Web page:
Today, Matilda is looked after by the hotel’s Chief Cat Officer, Alice De Almeida. The hotel’s executive chef cooks her special meals on holidays. She receives fan mail and gifts constantly, from around the world, including Japan, Australia and Russia. Matilda can be found on Facebook, Twitter and Instagram. She can also be reached via e-mail: email@example.com.
The hotel hosts an annual cat fashion show where the cat models— “mewdels” – were mostly stationary, arranged on a circle of tables in the Oak Room, just off the main hotel lobby. The traditional sold-out show benefits charities such as the animal-welfare non-profit the Mayor’s Alliance for NYC’s Animals, in addition to paying tribute to New York City’s first responders.
It should come as no surprise that with the return of the musical Cats on Broadway, a special partnership has been developed with the Algonquin. A variety of promotional activities will be lined up, including the wrapping of elevators and the introduction of a “Cats” suite.
In the book the Algonquin Kid: Adventures Growing Up In New York’s Legendary Hotel, author Michael Colby tells the story about his grandparents Mary and Ben Bodne built this legendary landmark. Southern Jews, they owned the hotel from 1946 to 1987. As a kid, Colby and siblings visited their grandparents every weekend. Colby took up permanent residence in the hotel at the age of 18 and made his way into the theater world as a librettist, composer and lyricist. His musical, Charlotte Sweet, an all-sung, all-rhymed original musical with libretto by Colby and music by Gerald Jay Markoe, received three Drama Desk Award nominations and was critically lauded as “adorable, strange and delectable” by the New York Times, ”
The Algonquin, its bar and restaurant, have easy access for wheelchairs from the street. There is valet parking. The hotel has six ADA rooms and one ADA suite. There are two elevators. Staff are very helpful and friendly.
DINING OUT: New York City is indeed the place to dine, with an endless array of choices to please your palate. Needless to say, there are no shortage of kosher restaurants here either. These include Reserve Cut, Grill 212, 2nd Avenue Deli, La Brochette and Nish Nush,
For dinner one night we made our first visit to the fabulous Del Frisco’s Double Eagle Steak House (www.delfriscos.com). This is an energetic, luxurious three-story restaurant, located at 1221 Avenue of the Americas. To say we were impressed is an understatement. General Manager Orlando Santana sat us at a beautifully placed top floor table of this seasoned dining establishment, which can accommodate more than 500 people at a time.
Del Frisco’s was established more than 20 years ago. The cornerstone of the menu is aged USDA Prime Beef. They serve only the best hand-cut steaks, chops and freshest seafood, including Australian cold water lobster tails while using the freshest ingredients to create mouthwatering appetizers, flavorful side dishes and irresistible desserts. The sommeliers are on hand to guide you through their very extensive wine list while the bartenders will lift your spirits with hand-shaken martinis and handcrafted cocktails. We lucked out, with sommelier Kristin Beckler and our waiter Tim. Kristin mixed and matched our selections of wine impeccably with the items Tim recommended. Did we really need to read the menu? Perhaps not, for we put our trust in Tim and the experience exceeded our wildest expectations.
We started off with their signature VIP cocktail, Svedka Clementine Vodka infused with fresh Hawaiian pineapple. Then came the appetizers. We shared another one of the house specialties, the crab cake with Cajun lobster sauce, shrimp cocktail and a Caprese salad – a simple Italian salad, made of sliced fresh mozzarella, tomatoes, and green basil, seasoned with salt and olive oil. It closely resembles the colours of the Italian flag: red, white and green.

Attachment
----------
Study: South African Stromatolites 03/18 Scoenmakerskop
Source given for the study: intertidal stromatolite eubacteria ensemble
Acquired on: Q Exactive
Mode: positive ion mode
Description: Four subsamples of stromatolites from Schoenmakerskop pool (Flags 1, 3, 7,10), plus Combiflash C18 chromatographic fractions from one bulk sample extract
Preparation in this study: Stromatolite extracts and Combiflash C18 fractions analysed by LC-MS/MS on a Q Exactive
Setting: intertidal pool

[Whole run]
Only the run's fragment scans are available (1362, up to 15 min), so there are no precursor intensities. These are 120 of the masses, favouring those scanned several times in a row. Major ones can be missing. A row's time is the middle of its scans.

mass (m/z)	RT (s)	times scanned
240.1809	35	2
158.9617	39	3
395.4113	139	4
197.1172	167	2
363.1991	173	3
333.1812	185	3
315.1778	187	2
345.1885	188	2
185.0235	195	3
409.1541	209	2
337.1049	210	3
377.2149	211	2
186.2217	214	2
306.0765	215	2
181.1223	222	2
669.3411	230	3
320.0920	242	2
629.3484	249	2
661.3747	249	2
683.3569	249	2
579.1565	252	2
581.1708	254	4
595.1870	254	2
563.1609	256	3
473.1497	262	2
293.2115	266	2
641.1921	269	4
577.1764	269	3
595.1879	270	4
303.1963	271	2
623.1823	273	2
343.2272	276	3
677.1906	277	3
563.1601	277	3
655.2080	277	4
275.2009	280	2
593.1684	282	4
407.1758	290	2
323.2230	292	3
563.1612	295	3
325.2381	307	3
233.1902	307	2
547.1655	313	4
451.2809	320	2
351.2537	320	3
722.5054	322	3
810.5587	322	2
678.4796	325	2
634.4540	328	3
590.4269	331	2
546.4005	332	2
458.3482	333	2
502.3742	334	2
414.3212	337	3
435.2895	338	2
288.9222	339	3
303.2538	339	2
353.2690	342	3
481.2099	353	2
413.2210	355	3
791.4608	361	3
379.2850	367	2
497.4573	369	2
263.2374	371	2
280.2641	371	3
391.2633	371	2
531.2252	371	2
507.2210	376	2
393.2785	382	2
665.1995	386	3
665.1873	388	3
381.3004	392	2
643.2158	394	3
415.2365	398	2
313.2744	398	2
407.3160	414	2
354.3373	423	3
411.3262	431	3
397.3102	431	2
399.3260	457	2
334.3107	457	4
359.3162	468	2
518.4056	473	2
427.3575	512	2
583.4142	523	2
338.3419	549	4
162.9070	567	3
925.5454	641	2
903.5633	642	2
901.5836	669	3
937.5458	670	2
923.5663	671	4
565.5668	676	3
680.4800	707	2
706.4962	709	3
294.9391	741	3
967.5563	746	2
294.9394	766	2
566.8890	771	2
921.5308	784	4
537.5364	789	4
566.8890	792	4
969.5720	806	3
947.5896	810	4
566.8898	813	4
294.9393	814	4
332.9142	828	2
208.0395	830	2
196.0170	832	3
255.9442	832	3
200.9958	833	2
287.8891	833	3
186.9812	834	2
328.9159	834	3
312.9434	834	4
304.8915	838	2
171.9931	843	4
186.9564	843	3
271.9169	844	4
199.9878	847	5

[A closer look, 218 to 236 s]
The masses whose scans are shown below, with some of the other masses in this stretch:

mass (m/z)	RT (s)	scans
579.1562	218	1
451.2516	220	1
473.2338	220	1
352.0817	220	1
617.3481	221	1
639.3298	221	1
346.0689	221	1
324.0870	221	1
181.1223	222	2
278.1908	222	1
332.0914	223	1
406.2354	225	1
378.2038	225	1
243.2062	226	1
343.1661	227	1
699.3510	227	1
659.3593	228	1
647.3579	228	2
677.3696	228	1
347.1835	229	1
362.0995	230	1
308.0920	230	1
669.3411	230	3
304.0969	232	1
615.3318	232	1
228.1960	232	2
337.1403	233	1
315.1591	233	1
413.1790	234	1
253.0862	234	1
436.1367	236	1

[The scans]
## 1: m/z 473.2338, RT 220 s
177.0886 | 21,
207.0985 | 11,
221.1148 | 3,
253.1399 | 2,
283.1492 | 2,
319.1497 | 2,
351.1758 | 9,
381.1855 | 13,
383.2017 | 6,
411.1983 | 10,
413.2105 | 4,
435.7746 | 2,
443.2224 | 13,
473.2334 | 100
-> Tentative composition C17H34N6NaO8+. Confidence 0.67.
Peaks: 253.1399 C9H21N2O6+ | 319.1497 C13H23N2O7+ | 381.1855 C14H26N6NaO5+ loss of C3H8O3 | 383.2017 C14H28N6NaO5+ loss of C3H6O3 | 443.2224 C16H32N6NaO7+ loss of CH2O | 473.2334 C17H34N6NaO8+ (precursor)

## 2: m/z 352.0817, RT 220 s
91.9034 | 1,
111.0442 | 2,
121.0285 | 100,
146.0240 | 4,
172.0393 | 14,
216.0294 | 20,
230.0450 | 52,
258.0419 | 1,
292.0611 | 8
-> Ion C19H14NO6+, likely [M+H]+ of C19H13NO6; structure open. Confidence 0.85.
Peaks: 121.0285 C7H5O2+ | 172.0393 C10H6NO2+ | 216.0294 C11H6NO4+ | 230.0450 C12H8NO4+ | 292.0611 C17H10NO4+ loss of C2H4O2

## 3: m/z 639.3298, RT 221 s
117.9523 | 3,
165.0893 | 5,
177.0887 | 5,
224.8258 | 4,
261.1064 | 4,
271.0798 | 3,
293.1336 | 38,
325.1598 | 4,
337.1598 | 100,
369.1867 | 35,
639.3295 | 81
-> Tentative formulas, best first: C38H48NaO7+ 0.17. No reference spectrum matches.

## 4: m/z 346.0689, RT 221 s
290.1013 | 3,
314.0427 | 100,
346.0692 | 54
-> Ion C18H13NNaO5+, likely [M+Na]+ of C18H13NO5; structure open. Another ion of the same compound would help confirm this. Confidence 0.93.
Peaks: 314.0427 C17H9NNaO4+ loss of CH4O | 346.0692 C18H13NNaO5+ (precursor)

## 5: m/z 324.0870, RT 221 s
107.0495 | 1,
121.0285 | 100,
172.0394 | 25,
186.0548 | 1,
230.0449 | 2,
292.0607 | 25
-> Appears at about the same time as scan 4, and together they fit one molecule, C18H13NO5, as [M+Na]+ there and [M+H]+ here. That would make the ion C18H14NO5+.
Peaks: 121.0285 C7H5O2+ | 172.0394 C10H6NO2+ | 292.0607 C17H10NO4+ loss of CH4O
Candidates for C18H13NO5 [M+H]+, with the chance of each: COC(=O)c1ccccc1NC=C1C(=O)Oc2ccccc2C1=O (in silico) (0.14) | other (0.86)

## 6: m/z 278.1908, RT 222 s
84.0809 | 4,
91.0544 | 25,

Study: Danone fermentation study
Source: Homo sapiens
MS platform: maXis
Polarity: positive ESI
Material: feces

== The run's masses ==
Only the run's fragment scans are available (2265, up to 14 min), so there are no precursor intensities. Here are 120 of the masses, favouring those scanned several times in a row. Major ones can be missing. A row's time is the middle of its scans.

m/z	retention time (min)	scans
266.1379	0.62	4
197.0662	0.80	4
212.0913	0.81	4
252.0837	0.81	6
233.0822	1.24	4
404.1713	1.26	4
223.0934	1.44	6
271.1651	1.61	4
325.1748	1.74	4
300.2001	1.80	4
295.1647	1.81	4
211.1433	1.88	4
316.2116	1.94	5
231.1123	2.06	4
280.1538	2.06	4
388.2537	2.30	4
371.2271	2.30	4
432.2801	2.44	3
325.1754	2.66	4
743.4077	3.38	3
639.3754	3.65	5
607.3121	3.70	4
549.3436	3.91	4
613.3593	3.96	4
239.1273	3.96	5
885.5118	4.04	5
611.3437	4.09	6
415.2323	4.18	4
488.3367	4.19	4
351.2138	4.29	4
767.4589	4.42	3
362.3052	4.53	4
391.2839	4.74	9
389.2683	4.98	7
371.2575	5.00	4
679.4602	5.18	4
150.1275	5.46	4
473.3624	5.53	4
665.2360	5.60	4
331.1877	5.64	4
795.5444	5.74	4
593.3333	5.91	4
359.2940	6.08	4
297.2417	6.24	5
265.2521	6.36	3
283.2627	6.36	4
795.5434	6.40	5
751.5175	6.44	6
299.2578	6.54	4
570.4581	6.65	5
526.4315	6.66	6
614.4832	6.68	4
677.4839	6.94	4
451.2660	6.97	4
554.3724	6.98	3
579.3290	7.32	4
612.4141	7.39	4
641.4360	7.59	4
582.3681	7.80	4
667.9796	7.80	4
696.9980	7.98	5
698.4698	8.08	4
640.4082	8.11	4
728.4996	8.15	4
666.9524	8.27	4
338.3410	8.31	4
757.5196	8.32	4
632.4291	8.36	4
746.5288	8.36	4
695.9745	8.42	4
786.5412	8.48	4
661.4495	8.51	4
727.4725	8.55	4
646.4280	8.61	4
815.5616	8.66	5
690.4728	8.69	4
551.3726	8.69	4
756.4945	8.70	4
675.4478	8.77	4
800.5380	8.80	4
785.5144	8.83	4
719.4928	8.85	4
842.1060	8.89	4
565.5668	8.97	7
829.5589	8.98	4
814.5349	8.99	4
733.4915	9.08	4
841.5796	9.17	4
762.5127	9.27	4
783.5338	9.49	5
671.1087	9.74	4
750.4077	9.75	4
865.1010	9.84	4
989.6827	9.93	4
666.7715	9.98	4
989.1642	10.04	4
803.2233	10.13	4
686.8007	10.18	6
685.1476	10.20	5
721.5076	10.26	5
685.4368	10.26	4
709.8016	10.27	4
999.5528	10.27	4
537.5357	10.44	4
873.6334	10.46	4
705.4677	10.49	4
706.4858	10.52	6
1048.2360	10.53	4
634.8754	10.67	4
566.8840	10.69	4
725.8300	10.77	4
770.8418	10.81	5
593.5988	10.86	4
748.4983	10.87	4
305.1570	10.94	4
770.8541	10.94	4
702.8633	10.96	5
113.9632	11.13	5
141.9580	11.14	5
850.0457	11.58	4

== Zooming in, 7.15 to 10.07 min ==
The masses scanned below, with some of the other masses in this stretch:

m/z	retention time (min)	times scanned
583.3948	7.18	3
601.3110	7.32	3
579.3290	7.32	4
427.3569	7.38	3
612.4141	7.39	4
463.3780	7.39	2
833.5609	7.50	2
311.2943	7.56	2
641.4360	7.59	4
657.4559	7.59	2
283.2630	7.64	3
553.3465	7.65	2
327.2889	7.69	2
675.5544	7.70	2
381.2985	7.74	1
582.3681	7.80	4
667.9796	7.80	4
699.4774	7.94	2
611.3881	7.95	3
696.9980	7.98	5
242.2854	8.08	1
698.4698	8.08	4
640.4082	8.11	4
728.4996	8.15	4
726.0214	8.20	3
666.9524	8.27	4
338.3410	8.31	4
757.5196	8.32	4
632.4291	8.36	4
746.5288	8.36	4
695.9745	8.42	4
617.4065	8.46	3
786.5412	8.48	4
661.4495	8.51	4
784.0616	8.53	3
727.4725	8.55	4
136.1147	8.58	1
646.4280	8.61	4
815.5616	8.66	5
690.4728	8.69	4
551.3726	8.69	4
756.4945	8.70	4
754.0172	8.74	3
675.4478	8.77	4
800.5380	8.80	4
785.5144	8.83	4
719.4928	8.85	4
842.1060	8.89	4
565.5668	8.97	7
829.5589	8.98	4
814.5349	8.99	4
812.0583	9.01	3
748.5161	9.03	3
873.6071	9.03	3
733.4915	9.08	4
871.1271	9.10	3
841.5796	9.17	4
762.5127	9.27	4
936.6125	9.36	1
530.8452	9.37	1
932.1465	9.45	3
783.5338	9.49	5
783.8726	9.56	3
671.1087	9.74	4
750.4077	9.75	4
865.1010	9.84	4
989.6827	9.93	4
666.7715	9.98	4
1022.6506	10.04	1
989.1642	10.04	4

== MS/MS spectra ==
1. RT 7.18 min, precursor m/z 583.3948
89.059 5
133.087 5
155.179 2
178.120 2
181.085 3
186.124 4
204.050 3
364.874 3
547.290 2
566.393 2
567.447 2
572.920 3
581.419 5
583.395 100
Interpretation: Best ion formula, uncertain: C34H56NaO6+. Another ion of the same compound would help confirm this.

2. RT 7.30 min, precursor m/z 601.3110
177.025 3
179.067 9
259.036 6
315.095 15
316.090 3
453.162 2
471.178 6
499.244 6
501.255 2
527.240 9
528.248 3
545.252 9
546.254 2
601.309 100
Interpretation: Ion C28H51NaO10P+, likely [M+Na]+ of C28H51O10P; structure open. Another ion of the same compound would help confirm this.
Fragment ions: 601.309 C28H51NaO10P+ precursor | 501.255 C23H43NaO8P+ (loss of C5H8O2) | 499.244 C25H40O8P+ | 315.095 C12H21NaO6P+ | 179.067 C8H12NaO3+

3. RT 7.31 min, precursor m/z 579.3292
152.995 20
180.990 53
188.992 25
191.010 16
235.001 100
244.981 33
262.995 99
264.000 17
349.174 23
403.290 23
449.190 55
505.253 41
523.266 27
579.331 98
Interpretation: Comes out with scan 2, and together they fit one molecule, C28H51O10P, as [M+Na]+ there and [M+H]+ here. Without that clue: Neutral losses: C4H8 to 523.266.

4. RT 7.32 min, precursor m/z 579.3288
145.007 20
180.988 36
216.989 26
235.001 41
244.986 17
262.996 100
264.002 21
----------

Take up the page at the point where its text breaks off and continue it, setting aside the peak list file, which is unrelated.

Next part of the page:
When it came to main appetizers, we also decided to share. Since Del Frisco’s is known for its fantastic steaks, that is what we wanted to sample. Tim recommended the bone in filet and the bone in prime rib eye. As sides, he suggested we try the Cauliflower and Brie au gratin and the Lobster Mac and cheese. We trusted him implicitly and he did not steer us wrong. Tim was accompanied to the table by three other servers who cut the meat and apportioned the sides. First class all the way around!
As for Kristin our sommelier, this lady clearly loves her job. She is, of course, a walking encyclopedia on their huge selection of wines. We started off with the Corra “Tail Feathers” 2015 from Rogue Valley, Oregon – a Viogner/Muscat Blanc/Riesling. Kristin soon came back with another bottle, this time the Pierre Bouree Fils 1er Cru “Les Morgeots” 2009 Chassagne-Montrachet. When dessert came she concluded our evening with a sweet Royal Tokaji “5 Puttunyos” 2008 from Hungary. Oh yes, the dessert. We left just enough room to enjoy their fabulous lemon cake split in three and a serving of their equally spectacular chocolate mousse.
Out of the 12 Del Frisco’s Double Eagle Steak House locations across the country, this one is an iconic staple and flagship. The 18,000 square foot restaurant boasts floor-to-ceiling windows with breathtaking views of Sixth Avenue, truly bringing midtown Manhattan to life for every diner as Radio City Music Hall’s lights shine brightly in the distance. Our table faced the Fox News building. As a new junkie it was unique to see the latest headlines flash across the screen on the facility’s façade.
The restaurant is often packed with the city’s broadcast, business and sports elite and is an ideal locale for visitors looking for a top-notch dining experience before or after a Broadway show.
Del Frisco’s Steak House also recently unveiled new menu updates to appeal to guests’ modernized palates and now offer a refreshed take on the restaurant’s classic steakhouse fare. In addition to staples such as rare cuts of wet-aged steaks and fresh seafood, the menu now includes a variety of elevated classics including Wagyu Beef French Dip, Lobster Roll and Sautéed Chicken Picatta, along with eclectic appetizers and sides like Seared Rare Wagyu Beef Carpaccio, Crab Fried Rice and Thick Cut Bacon Au Poivre. It has a wine list of over 1,200 selections.